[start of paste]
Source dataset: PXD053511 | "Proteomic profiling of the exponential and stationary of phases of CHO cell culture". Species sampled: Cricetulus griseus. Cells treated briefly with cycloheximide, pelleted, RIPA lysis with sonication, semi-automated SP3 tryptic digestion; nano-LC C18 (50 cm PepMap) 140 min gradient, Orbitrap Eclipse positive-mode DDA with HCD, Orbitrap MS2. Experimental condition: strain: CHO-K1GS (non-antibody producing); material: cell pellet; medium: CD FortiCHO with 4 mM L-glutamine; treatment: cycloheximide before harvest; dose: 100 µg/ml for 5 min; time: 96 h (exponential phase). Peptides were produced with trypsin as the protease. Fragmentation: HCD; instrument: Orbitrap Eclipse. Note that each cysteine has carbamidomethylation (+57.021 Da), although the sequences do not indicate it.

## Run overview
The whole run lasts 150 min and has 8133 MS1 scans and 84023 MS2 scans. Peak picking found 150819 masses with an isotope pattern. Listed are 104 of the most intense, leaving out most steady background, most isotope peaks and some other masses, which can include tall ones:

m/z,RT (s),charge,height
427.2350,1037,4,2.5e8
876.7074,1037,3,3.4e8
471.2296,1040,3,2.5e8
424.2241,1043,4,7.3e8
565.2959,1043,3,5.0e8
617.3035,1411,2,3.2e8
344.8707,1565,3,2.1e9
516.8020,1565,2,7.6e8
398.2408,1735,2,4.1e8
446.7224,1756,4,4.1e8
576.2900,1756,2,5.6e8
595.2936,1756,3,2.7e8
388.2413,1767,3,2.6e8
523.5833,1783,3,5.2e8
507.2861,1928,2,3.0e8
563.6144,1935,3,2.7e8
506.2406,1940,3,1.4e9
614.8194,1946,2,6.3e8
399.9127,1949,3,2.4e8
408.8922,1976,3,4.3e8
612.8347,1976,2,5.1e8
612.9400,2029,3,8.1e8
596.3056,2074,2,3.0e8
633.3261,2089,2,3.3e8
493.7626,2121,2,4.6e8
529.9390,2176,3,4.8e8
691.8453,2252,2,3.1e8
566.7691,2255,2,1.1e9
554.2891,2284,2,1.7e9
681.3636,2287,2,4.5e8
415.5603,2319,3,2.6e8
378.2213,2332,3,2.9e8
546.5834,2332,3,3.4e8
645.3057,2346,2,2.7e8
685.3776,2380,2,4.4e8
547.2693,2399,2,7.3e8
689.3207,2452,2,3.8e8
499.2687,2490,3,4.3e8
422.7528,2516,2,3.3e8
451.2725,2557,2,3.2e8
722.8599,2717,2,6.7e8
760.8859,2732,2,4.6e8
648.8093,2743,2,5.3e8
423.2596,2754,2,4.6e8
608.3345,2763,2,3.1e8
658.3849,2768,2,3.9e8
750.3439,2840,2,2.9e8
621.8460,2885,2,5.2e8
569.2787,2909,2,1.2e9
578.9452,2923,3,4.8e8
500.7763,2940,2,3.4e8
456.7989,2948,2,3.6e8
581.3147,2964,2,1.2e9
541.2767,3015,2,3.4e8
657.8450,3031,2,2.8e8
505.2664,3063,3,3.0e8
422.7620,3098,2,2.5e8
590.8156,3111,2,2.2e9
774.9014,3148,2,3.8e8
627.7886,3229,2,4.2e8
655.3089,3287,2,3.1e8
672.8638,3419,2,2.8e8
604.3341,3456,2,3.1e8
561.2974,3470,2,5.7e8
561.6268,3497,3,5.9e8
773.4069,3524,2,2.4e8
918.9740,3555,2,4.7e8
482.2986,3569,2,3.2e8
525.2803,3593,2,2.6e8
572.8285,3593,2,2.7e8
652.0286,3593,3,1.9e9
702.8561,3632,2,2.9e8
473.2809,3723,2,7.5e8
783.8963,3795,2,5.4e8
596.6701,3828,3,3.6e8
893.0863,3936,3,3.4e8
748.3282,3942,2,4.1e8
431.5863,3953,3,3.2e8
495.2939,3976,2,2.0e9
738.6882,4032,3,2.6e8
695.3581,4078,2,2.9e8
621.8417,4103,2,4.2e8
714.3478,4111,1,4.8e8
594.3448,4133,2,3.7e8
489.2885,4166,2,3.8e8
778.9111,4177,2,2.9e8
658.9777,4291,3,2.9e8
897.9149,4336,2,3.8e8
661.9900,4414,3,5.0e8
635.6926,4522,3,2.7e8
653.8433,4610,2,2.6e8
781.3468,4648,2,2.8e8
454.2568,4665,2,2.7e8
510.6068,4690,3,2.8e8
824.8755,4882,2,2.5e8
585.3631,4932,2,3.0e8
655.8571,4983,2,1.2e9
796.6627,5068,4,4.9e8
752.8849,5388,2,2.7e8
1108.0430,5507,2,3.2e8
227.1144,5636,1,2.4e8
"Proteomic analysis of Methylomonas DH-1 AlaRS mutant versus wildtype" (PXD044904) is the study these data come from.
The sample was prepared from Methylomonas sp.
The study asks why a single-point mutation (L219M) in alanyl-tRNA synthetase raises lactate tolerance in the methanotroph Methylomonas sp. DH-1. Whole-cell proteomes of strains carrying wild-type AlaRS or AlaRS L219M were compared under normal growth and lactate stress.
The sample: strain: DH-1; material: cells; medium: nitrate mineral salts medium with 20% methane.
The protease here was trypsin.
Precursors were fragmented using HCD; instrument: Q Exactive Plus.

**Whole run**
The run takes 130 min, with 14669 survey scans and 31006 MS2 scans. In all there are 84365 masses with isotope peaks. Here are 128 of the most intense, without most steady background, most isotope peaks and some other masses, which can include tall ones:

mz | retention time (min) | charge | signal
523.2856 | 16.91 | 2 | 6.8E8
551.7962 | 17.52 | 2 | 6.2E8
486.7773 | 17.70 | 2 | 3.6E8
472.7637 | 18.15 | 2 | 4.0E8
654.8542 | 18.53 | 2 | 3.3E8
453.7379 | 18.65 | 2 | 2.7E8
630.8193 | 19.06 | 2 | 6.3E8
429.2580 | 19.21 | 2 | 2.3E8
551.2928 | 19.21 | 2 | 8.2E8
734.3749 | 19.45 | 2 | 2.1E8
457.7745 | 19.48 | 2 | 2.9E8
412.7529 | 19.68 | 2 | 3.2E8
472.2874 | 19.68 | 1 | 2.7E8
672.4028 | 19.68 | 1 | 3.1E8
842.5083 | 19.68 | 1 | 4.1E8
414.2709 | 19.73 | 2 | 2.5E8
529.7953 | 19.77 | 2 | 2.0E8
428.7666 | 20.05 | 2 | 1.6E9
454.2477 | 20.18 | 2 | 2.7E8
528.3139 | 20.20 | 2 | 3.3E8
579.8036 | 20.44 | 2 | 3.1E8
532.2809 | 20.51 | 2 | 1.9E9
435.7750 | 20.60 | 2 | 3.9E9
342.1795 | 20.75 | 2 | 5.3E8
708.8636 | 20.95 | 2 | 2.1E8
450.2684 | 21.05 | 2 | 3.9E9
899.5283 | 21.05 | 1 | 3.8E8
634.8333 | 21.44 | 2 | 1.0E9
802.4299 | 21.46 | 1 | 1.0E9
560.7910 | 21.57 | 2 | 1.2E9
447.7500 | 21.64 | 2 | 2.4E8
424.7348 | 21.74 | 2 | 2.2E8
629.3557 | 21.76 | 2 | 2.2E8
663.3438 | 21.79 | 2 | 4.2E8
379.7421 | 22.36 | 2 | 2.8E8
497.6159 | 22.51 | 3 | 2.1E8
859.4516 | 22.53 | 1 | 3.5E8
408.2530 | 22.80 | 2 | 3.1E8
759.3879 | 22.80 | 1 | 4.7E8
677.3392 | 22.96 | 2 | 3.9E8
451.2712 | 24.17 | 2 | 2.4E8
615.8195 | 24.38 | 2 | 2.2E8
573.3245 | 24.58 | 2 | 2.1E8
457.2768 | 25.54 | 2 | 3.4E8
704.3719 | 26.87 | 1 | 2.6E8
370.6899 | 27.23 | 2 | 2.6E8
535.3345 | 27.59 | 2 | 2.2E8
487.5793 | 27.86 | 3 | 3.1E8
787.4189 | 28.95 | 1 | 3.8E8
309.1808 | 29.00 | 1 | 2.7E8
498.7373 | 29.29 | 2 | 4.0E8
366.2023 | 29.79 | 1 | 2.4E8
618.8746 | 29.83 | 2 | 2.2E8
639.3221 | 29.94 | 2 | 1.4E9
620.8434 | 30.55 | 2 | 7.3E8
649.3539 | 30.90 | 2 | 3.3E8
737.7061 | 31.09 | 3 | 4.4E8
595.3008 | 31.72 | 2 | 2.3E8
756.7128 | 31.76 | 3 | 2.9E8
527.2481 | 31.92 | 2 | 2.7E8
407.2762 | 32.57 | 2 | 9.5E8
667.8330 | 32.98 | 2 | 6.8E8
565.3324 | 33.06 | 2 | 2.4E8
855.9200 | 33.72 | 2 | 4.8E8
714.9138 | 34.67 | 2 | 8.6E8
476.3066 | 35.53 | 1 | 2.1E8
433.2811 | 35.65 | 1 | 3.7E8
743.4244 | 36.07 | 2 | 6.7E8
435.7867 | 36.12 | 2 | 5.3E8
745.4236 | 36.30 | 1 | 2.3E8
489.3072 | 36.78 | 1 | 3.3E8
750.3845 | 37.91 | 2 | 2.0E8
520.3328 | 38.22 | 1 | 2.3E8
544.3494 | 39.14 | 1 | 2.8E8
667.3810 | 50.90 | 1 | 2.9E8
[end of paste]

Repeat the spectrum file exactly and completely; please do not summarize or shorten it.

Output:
Source dataset: PXD053511 | "Proteomic profiling of the exponential and stationary of phases of CHO cell culture". Species sampled: Cricetulus griseus. Cells treated briefly with cycloheximide, pelleted, RIPA lysis with sonication, semi-automated SP3 tryptic digestion; nano-LC C18 (50 cm PepMap) 140 min gradient, Orbitrap Eclipse positive-mode DDA with HCD, Orbitrap MS2. Experimental condition: strain: CHO-K1GS (non-antibody producing); material: cell pellet; medium: CD FortiCHO with 4 mM L-glutamine; treatment: cycloheximide before harvest; dose: 100 µg/ml for 5 min; time: 96 h (exponential phase). Peptides were produced with trypsin as the protease. Fragmentation: HCD; instrument: Orbitrap Eclipse. Note that each cysteine has carbamidomethylation (+57.021 Da), although the sequences do not indicate it.

## Run overview
The whole run lasts 150 min and has 8133 MS1 scans and 84023 MS2 scans. Peak picking found 150819 masses with an isotope pattern. Listed are 104 of the most intense, leaving out most steady background, most isotope peaks and some other masses, which can include tall ones:

m/z,RT (s),charge,height
427.2350,1037,4,2.5e8
876.7074,1037,3,3.4e8
471.2296,1040,3,2.5e8
424.2241,1043,4,7.3e8
565.2959,1043,3,5.0e8
617.3035,1411,2,3.2e8
344.8707,1565,3,2.1e9
516.8020,1565,2,7.6e8
398.2408,1735,2,4.1e8
446.7224,1756,4,4.1e8
576.2900,1756,2,5.6e8
595.2936,1756,3,2.7e8
388.2413,1767,3,2.6e8
523.5833,1783,3,5.2e8
507.2861,1928,2,3.0e8
563.6144,1935,3,2.7e8
506.2406,1940,3,1.4e9
614.8194,1946,2,6.3e8
399.9127,1949,3,2.4e8
408.8922,1976,3,4.3e8
612.8347,1976,2,5.1e8
612.9400,2029,3,8.1e8
596.3056,2074,2,3.0e8
633.3261,2089,2,3.3e8
493.7626,2121,2,4.6e8
529.9390,2176,3,4.8e8
691.8453,2252,2,3.1e8
566.7691,2255,2,1.1e9
554.2891,2284,2,1.7e9
681.3636,2287,2,4.5e8
415.5603,2319,3,2.6e8
378.2213,2332,3,2.9e8
546.5834,2332,3,3.4e8
645.3057,2346,2,2.7e8
685.3776,2380,2,4.4e8
547.2693,2399,2,7.3e8
689.3207,2452,2,3.8e8
499.2687,2490,3,4.3e8
422.7528,2516,2,3.3e8
451.2725,2557,2,3.2e8
722.8599,2717,2,6.7e8
760.8859,2732,2,4.6e8
648.8093,2743,2,5.3e8
423.2596,2754,2,4.6e8
608.3345,2763,2,3.1e8
658.3849,2768,2,3.9e8
750.3439,2840,2,2.9e8
621.8460,2885,2,5.2e8
569.2787,2909,2,1.2e9
578.9452,2923,3,4.8e8
500.7763,2940,2,3.4e8
456.7989,2948,2,3.6e8
581.3147,2964,2,1.2e9
541.2767,3015,2,3.4e8
657.8450,3031,2,2.8e8
505.2664,3063,3,3.0e8
422.7620,3098,2,2.5e8
590.8156,3111,2,2.2e9
774.9014,3148,2,3.8e8
627.7886,3229,2,4.2e8
655.3089,3287,2,3.1e8
672.8638,3419,2,2.8e8
604.3341,3456,2,3.1e8
561.2974,3470,2,5.7e8
561.6268,3497,3,5.9e8
773.4069,3524,2,2.4e8
918.9740,3555,2,4.7e8
482.2986,3569,2,3.2e8
525.2803,3593,2,2.6e8
572.8285,3593,2,2.7e8
652.0286,3593,3,1.9e9
702.8561,3632,2,2.9e8
473.2809,3723,2,7.5e8
783.8963,3795,2,5.4e8
596.6701,3828,3,3.6e8
893.0863,3936,3,3.4e8
748.3282,3942,2,4.1e8
431.5863,3953,3,3.2e8
495.2939,3976,2,2.0e9
738.6882,4032,3,2.6e8
695.3581,4078,2,2.9e8
621.8417,4103,2,4.2e8
714.3478,4111,1,4.8e8
594.3448,4133,2,3.7e8
489.2885,4166,2,3.8e8
778.9111,4177,2,2.9e8
658.9777,4291,3,2.9e8
897.9149,4336,2,3.8e8
661.9900,4414,3,5.0e8
635.6926,4522,3,2.7e8
653.8433,4610,2,2.6e8
781.3468,4648,2,2.8e8
454.2568,4665,2,2.7e8
510.6068,4690,3,2.8e8
824.8755,4882,2,2.5e8
585.3631,4932,2,3.0e8
655.8571,4983,2,1.2e9
796.6627,5068,4,4.9e8
752.8849,5388,2,2.7e8
1108.0430,5507,2,3.2e8
227.1144,5636,1,2.4e8
"Proteomic analysis of Methylomonas DH-1 AlaRS mutant versus wildtype" (PXD044904) is the study these data come from.
The sample was prepared from Methylomonas sp.
The study asks why a single-point mutation (L219M) in alanyl-tRNA synthetase raises lactate tolerance in the methanotroph Methylomonas sp. DH-1. Whole-cell proteomes of strains carrying wild-type AlaRS or AlaRS L219M were compared under normal growth and lactate stress.
The sample: strain: DH-1; material: cells; medium: nitrate mineral salts medium with 20% methane.
The protease here was trypsin.
Precursors were fragmented using HCD; instrument: Q Exactive Plus.

**Whole run**
The run takes 130 min, with 14669 survey scans and 31006 MS2 scans. In all there are 84365 masses with isotope peaks. Here are 128 of the most intense, without most steady background, most isotope peaks and some other masses, which can include tall ones:

mz | retention time (min) | charge | signal
523.2856 | 16.91 | 2 | 6.8E8
551.7962 | 17.52 | 2 | 6.2E8
486.7773 | 17.70 | 2 | 3.6E8
472.7637 | 18.15 | 2 | 4.0E8
654.8542 | 18.53 | 2 | 3.3E8
453.7379 | 18.65 | 2 | 2.7E8
630.8193 | 19.06 | 2 | 6.3E8
429.2580 | 19.21 | 2 | 2.3E8
551.2928 | 19.21 | 2 | 8.2E8
734.3749 | 19.45 | 2 | 2.1E8
457.7745 | 19.48 | 2 | 2.9E8
412.7529 | 19.68 | 2 | 3.2E8
472.2874 | 19.68 | 1 | 2.7E8
672.4028 | 19.68 | 1 | 3.1E8
842.5083 | 19.68 | 1 | 4.1E8
414.2709 | 19.73 | 2 | 2.5E8
529.7953 | 19.77 | 2 | 2.0E8
428.7666 | 20.05 | 2 | 1.6E9
454.2477 | 20.18 | 2 | 2.7E8
528.3139 | 20.20 | 2 | 3.3E8
579.8036 | 20.44 | 2 | 3.1E8
532.2809 | 20.51 | 2 | 1.9E9
435.7750 | 20.60 | 2 | 3.9E9
342.1795 | 20.75 | 2 | 5.3E8
708.8636 | 20.95 | 2 | 2.1E8
450.2684 | 21.05 | 2 | 3.9E9
899.5283 | 21.05 | 1 | 3.8E8
634.8333 | 21.44 | 2 | 1.0E9
802.4299 | 21.46 | 1 | 1.0E9
560.7910 | 21.57 | 2 | 1.2E9
447.7500 | 21.64 | 2 | 2.4E8
424.7348 | 21.74 | 2 | 2.2E8
629.3557 | 21.76 | 2 | 2.2E8
663.3438 | 21.79 | 2 | 4.2E8
379.7421 | 22.36 | 2 | 2.8E8
497.6159 | 22.51 | 3 | 2.1E8
859.4516 | 22.53 | 1 | 3.5E8
408.2530 | 22.80 | 2 | 3.1E8
759.3879 | 22.80 | 1 | 4.7E8
677.3392 | 22.96 | 2 | 3.9E8
451.2712 | 24.17 | 2 | 2.4E8
615.8195 | 24.38 | 2 | 2.2E8
573.3245 | 24.58 | 2 | 2.1E8
457.2768 | 25.54 | 2 | 3.4E8
704.3719 | 26.87 | 1 | 2.6E8
370.6899 | 27.23 | 2 | 2.6E8
535.3345 | 27.59 | 2 | 2.2E8
487.5793 | 27.86 | 3 | 3.1E8
787.4189 | 28.95 | 1 | 3.8E8
309.1808 | 29.00 | 1 | 2.7E8
498.7373 | 29.29 | 2 | 4.0E8
366.2023 | 29.79 | 1 | 2.4E8
618.8746 | 29.83 | 2 | 2.2E8
639.3221 | 29.94 | 2 | 1.4E9
620.8434 | 30.55 | 2 | 7.3E8
649.3539 | 30.90 | 2 | 3.3E8
737.7061 | 31.09 | 3 | 4.4E8
595.3008 | 31.72 | 2 | 2.3E8
756.7128 | 31.76 | 3 | 2.9E8
527.2481 | 31.92 | 2 | 2.7E8
407.2762 | 32.57 | 2 | 9.5E8
667.8330 | 32.98 | 2 | 6.8E8
565.3324 | 33.06 | 2 | 2.4E8
855.9200 | 33.72 | 2 | 4.8E8
714.9138 | 34.67 | 2 | 8.6E8
476.3066 | 35.53 | 1 | 2.1E8
433.2811 | 35.65 | 1 | 3.7E8
743.4244 | 36.07 | 2 | 6.7E8
435.7867 | 36.12 | 2 | 5.3E8
745.4236 | 36.30 | 1 | 2.3E8
489.3072 | 36.78 | 1 | 3.3E8
750.3845 | 37.91 | 2 | 2.0E8
520.3328 | 38.22 | 1 | 2.3E8
544.3494 | 39.14 | 1 | 2.8E8
667.3810 | 50.90 | 1 | 2.9E8